ISBN: 0679724524
ISBN 13: 9780679724520
By: Edgar J. Goodspeed Moses Hadas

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Christianity Currently Reading History Philosophy Reference Religion Religious Spirituality Theology To Read

About this book

The Apocrypha consists of the books that are found in the Greek version of the Jewish Bible--the Septuagint, the earliest complete version of the Bible we possess--but that were not included in the final, canonical version of the Hebrew Bible. For this reason, they were called “Apocrypha,” the hidden or secret books, and while they formed part of the original King James version of 1611, they are no longer included in modern Bibles. Yet they include such important works as The First Book of Maccabees, the Wisdom of Solomon, Ecclesiasticus, and the stories of Susanna, Tobit, and Judith, and other works of great importance for the history of the Jews in the period between the rebuilding of the Temple and the time of Jesus, and thus for the background of the New Testament. These works have also had a remarkable impact on writers and artists. Beyond this, they are often as powerful as anything in the canonical Bible.The translation into contemporary English is by Edgar J. Goodspeed.

Reader's Thoughts

J. Alfred

Undoubtedly interesting, with varied sources of interest, just like the canonical Protestant Bible. There are some books that read sort of like clumsier versions of Job or Esther-- one might call it the pious-folk-tale genre (I like Tobit best of these). Then there are Ecclesiasticus and the Book of Wisdom which the editor assures us are important documents in the history of religious thought (I think there's real truth to the idea that Wisdom as seen in Proverbs kind of gets bigger and stronger in the inter-testine period and comes out looking very much like John's logos). Lastly, there are the Maccabees books, which must strike the reader as being fraught with what Gibbon would call Philosophical History-- petty kings and their squabbles all over the place.I always had this dark idea that the Apocrypha was a breeding ground for all sorts of heresy and misdevotion, which is, upon maturer reflection, simply stupid. They are mostly charming and mentally useful stories, and while it's granted that these books don't seem to fit so well with the Protestant Bible, I don't see any reason to hate and fear them. They've got to be a lot less pernicious than a lot of the Patristic writings!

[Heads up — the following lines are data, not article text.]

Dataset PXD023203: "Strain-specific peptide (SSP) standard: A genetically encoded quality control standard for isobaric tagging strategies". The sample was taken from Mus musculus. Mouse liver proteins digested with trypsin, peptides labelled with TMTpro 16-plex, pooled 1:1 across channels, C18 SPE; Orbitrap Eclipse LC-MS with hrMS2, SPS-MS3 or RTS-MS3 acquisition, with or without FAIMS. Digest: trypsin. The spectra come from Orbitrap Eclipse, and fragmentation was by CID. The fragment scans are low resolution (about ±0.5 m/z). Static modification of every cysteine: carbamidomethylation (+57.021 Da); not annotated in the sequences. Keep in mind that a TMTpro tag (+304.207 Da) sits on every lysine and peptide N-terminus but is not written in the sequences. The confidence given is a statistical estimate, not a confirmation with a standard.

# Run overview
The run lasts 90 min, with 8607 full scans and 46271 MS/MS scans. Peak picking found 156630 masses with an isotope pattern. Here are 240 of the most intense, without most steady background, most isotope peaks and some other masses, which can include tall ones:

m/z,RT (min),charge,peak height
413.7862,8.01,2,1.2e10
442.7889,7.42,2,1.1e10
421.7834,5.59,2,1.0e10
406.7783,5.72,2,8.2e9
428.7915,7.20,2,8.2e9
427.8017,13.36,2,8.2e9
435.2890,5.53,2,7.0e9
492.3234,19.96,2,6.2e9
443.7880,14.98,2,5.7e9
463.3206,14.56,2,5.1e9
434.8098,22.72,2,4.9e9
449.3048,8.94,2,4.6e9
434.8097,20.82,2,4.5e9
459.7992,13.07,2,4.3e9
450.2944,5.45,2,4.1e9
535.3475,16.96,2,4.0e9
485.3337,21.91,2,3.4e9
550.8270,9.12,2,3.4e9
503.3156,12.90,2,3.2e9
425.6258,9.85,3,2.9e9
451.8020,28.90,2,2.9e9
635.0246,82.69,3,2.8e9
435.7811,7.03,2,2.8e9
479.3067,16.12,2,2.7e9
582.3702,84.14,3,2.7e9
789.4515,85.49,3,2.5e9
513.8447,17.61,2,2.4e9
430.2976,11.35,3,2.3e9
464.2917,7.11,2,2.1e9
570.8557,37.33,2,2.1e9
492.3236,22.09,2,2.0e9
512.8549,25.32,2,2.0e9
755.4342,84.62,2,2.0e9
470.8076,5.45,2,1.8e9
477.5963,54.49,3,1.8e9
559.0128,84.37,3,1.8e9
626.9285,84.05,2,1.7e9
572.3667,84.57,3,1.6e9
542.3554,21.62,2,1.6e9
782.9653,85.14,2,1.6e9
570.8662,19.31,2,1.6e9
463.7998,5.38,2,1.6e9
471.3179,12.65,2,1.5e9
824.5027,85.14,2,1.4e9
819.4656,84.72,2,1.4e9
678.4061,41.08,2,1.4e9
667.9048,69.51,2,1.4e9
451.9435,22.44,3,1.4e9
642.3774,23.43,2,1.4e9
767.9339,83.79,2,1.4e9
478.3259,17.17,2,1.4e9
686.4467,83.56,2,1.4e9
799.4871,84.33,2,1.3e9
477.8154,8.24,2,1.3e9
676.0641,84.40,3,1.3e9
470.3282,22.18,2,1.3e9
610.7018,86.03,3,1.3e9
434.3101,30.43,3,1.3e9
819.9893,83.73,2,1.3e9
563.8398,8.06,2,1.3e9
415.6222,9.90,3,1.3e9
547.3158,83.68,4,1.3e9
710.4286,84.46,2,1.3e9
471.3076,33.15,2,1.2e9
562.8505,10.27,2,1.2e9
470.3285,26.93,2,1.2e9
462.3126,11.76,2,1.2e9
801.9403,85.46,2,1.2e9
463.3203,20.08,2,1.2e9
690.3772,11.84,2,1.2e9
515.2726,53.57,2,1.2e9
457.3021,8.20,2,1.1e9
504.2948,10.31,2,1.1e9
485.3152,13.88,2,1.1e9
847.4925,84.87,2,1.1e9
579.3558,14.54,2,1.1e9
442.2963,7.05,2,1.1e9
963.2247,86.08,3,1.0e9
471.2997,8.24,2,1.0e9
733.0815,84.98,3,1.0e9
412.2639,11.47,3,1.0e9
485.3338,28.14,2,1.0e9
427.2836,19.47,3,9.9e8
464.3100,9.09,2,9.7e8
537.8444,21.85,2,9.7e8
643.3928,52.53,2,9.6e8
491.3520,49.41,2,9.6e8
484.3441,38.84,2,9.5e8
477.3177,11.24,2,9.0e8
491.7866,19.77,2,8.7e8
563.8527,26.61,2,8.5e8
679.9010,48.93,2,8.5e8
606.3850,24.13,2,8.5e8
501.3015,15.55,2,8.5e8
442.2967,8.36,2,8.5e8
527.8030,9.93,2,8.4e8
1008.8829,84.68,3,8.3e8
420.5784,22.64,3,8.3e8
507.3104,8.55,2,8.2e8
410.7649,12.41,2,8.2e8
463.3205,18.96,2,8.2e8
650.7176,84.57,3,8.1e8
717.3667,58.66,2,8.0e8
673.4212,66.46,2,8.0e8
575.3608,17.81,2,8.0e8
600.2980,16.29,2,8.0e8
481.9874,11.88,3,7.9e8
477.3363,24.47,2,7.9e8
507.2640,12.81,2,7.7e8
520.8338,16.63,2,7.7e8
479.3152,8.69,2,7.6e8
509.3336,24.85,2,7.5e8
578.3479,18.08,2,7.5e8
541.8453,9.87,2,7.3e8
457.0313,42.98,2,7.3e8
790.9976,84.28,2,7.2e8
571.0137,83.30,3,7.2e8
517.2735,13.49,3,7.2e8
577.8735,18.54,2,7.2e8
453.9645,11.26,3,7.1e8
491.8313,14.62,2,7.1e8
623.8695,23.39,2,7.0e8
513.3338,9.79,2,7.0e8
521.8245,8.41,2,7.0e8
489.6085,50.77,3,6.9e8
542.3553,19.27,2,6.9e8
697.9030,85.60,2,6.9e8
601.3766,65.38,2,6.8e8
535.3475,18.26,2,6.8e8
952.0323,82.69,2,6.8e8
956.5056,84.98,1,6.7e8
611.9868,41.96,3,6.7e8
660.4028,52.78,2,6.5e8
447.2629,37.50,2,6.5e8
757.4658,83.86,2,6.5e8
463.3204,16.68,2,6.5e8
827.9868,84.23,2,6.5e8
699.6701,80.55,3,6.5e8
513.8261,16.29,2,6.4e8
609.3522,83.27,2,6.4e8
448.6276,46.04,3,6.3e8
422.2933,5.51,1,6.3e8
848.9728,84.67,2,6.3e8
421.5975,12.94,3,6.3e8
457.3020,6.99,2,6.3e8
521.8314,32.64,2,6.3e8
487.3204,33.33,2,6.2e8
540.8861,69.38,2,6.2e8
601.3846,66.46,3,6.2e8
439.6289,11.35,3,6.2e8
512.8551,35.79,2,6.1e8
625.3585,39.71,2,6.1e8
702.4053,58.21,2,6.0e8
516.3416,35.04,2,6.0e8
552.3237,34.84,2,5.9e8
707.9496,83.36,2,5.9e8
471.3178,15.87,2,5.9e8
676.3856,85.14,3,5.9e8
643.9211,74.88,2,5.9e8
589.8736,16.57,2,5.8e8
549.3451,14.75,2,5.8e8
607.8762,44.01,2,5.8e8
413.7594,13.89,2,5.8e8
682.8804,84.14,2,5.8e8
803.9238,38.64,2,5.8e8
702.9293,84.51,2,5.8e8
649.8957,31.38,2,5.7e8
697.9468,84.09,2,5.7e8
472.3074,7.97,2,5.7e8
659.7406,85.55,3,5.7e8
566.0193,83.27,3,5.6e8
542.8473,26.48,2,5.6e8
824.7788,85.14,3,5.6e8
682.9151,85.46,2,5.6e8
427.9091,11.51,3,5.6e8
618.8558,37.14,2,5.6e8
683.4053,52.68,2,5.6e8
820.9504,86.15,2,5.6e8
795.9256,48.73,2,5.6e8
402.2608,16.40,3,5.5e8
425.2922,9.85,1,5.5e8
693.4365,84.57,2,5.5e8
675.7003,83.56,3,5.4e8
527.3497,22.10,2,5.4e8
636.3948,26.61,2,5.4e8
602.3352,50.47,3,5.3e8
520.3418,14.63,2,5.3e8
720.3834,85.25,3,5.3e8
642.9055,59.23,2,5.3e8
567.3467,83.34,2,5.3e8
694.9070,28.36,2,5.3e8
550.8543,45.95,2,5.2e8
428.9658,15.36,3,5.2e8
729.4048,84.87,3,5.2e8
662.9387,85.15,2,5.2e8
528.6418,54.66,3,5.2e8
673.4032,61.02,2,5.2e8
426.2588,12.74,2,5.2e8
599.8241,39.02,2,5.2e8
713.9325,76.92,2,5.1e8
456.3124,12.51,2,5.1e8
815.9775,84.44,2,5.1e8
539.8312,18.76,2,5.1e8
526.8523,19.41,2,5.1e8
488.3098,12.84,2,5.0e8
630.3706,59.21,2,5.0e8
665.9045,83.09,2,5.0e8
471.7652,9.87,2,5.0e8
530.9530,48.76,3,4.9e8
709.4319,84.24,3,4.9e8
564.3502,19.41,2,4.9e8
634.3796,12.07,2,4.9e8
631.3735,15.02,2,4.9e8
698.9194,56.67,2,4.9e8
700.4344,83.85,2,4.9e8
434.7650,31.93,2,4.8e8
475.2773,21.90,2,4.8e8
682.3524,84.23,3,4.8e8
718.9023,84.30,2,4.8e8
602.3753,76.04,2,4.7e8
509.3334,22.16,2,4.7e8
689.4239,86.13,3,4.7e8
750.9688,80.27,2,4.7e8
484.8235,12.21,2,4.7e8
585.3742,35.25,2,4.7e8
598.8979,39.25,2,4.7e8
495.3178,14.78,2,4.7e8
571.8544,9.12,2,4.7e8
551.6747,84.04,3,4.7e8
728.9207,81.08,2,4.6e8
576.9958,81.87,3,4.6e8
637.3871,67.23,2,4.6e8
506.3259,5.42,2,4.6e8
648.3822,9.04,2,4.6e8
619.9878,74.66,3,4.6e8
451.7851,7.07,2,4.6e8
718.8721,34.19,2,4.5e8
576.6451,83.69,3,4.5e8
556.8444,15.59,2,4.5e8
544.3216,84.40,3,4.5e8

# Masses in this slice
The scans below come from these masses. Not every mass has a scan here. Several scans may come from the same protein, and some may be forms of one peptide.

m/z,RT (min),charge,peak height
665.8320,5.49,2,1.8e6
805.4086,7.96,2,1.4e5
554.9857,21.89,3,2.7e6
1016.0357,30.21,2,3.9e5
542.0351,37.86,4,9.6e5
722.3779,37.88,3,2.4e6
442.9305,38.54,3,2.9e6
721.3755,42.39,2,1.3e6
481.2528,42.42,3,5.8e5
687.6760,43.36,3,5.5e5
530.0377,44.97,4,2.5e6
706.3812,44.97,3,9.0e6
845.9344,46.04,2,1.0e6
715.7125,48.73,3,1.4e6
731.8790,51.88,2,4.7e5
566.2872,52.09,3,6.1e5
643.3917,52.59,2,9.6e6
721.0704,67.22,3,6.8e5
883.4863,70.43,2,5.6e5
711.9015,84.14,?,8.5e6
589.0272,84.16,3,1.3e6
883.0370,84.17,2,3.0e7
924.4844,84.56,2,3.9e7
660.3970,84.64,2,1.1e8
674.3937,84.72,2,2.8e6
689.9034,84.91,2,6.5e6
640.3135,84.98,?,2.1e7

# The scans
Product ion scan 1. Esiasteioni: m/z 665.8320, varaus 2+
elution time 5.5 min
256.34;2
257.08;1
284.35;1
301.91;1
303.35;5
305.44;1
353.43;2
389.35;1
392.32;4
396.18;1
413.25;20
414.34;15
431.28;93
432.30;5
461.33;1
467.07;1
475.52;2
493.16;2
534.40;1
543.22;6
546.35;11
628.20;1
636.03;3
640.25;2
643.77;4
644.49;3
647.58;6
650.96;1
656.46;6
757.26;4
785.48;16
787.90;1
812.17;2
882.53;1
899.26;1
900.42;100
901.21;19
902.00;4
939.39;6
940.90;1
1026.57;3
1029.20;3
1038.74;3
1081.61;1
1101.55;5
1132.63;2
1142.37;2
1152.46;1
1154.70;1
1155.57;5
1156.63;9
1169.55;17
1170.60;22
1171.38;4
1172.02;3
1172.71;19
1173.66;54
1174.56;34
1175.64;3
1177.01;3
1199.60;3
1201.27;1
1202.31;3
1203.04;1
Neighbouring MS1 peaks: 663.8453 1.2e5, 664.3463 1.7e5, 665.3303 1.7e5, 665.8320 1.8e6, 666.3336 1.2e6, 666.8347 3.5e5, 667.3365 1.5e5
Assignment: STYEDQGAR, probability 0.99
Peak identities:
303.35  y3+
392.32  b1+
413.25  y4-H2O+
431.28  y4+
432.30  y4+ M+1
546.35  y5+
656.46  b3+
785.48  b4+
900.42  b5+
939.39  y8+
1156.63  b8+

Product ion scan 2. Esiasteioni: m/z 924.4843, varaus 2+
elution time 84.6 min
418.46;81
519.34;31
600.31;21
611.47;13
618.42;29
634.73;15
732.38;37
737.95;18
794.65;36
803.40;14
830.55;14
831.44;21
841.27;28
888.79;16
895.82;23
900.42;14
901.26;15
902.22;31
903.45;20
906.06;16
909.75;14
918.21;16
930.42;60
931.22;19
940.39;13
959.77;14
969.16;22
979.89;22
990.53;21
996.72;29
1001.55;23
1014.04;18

Brendan Howard

Just read Tobit. More to come someday!


I got this as a gift from my brother my freshman year in high school. I was surprised to find a lot of genealogical sections in it. I really enjoyed some of the stories in here. Favorites of mine included two subsections of Daniel - "Bel and the Dragon" and "Susannah and the Elders," and the book of Judith, which is rather reminiscent of the story of Jael and Sisera (an OT favorite of mine)

Virgowriter (Brad Windhauser)

See what I have to say about The Apocrypha at www.bibleprojectblog.com


Awful Bible stories. The puritans for once got something right.


Interesting collection of proto and/or pseudo-Biblical readings. Valuable lessons. Completion (perhaps) of many Biblical stories. Macabees, and the book of Tobit (my fav) are included.

Vrinda Pendred

I enjoyed the Book of Wisdom. I didn't feel a lot of the other books added much to the standard Bible, though.

Guy David

I read about all of this that I could stand for the present. I do not think that I am in the right frame of mind to admire any of the beauty that may be hidden here.

Douglas Wilson

Excellent. Also read in November of 1980.


So far, not bad, reminds me I've got to put the Koran on the to read shelf, but I know myself and it's going to be quite some time. There isn't much info here other than the translation. From the intro, the guy seems to be a relatively unbiased "believer". Coming from a pretty much non-believer, I'd take that as a "compliment", the unbiased part I mean.Before you read this, read the Bible. I'm saying that as a person who is not pushing the religious side. I took a class that was called Bible as Lit... Just remember, it is a fundamental piece in lit... By the way, I would also suggest reading Greek mythology and Nietzsche... if you don't laugh, that's okay.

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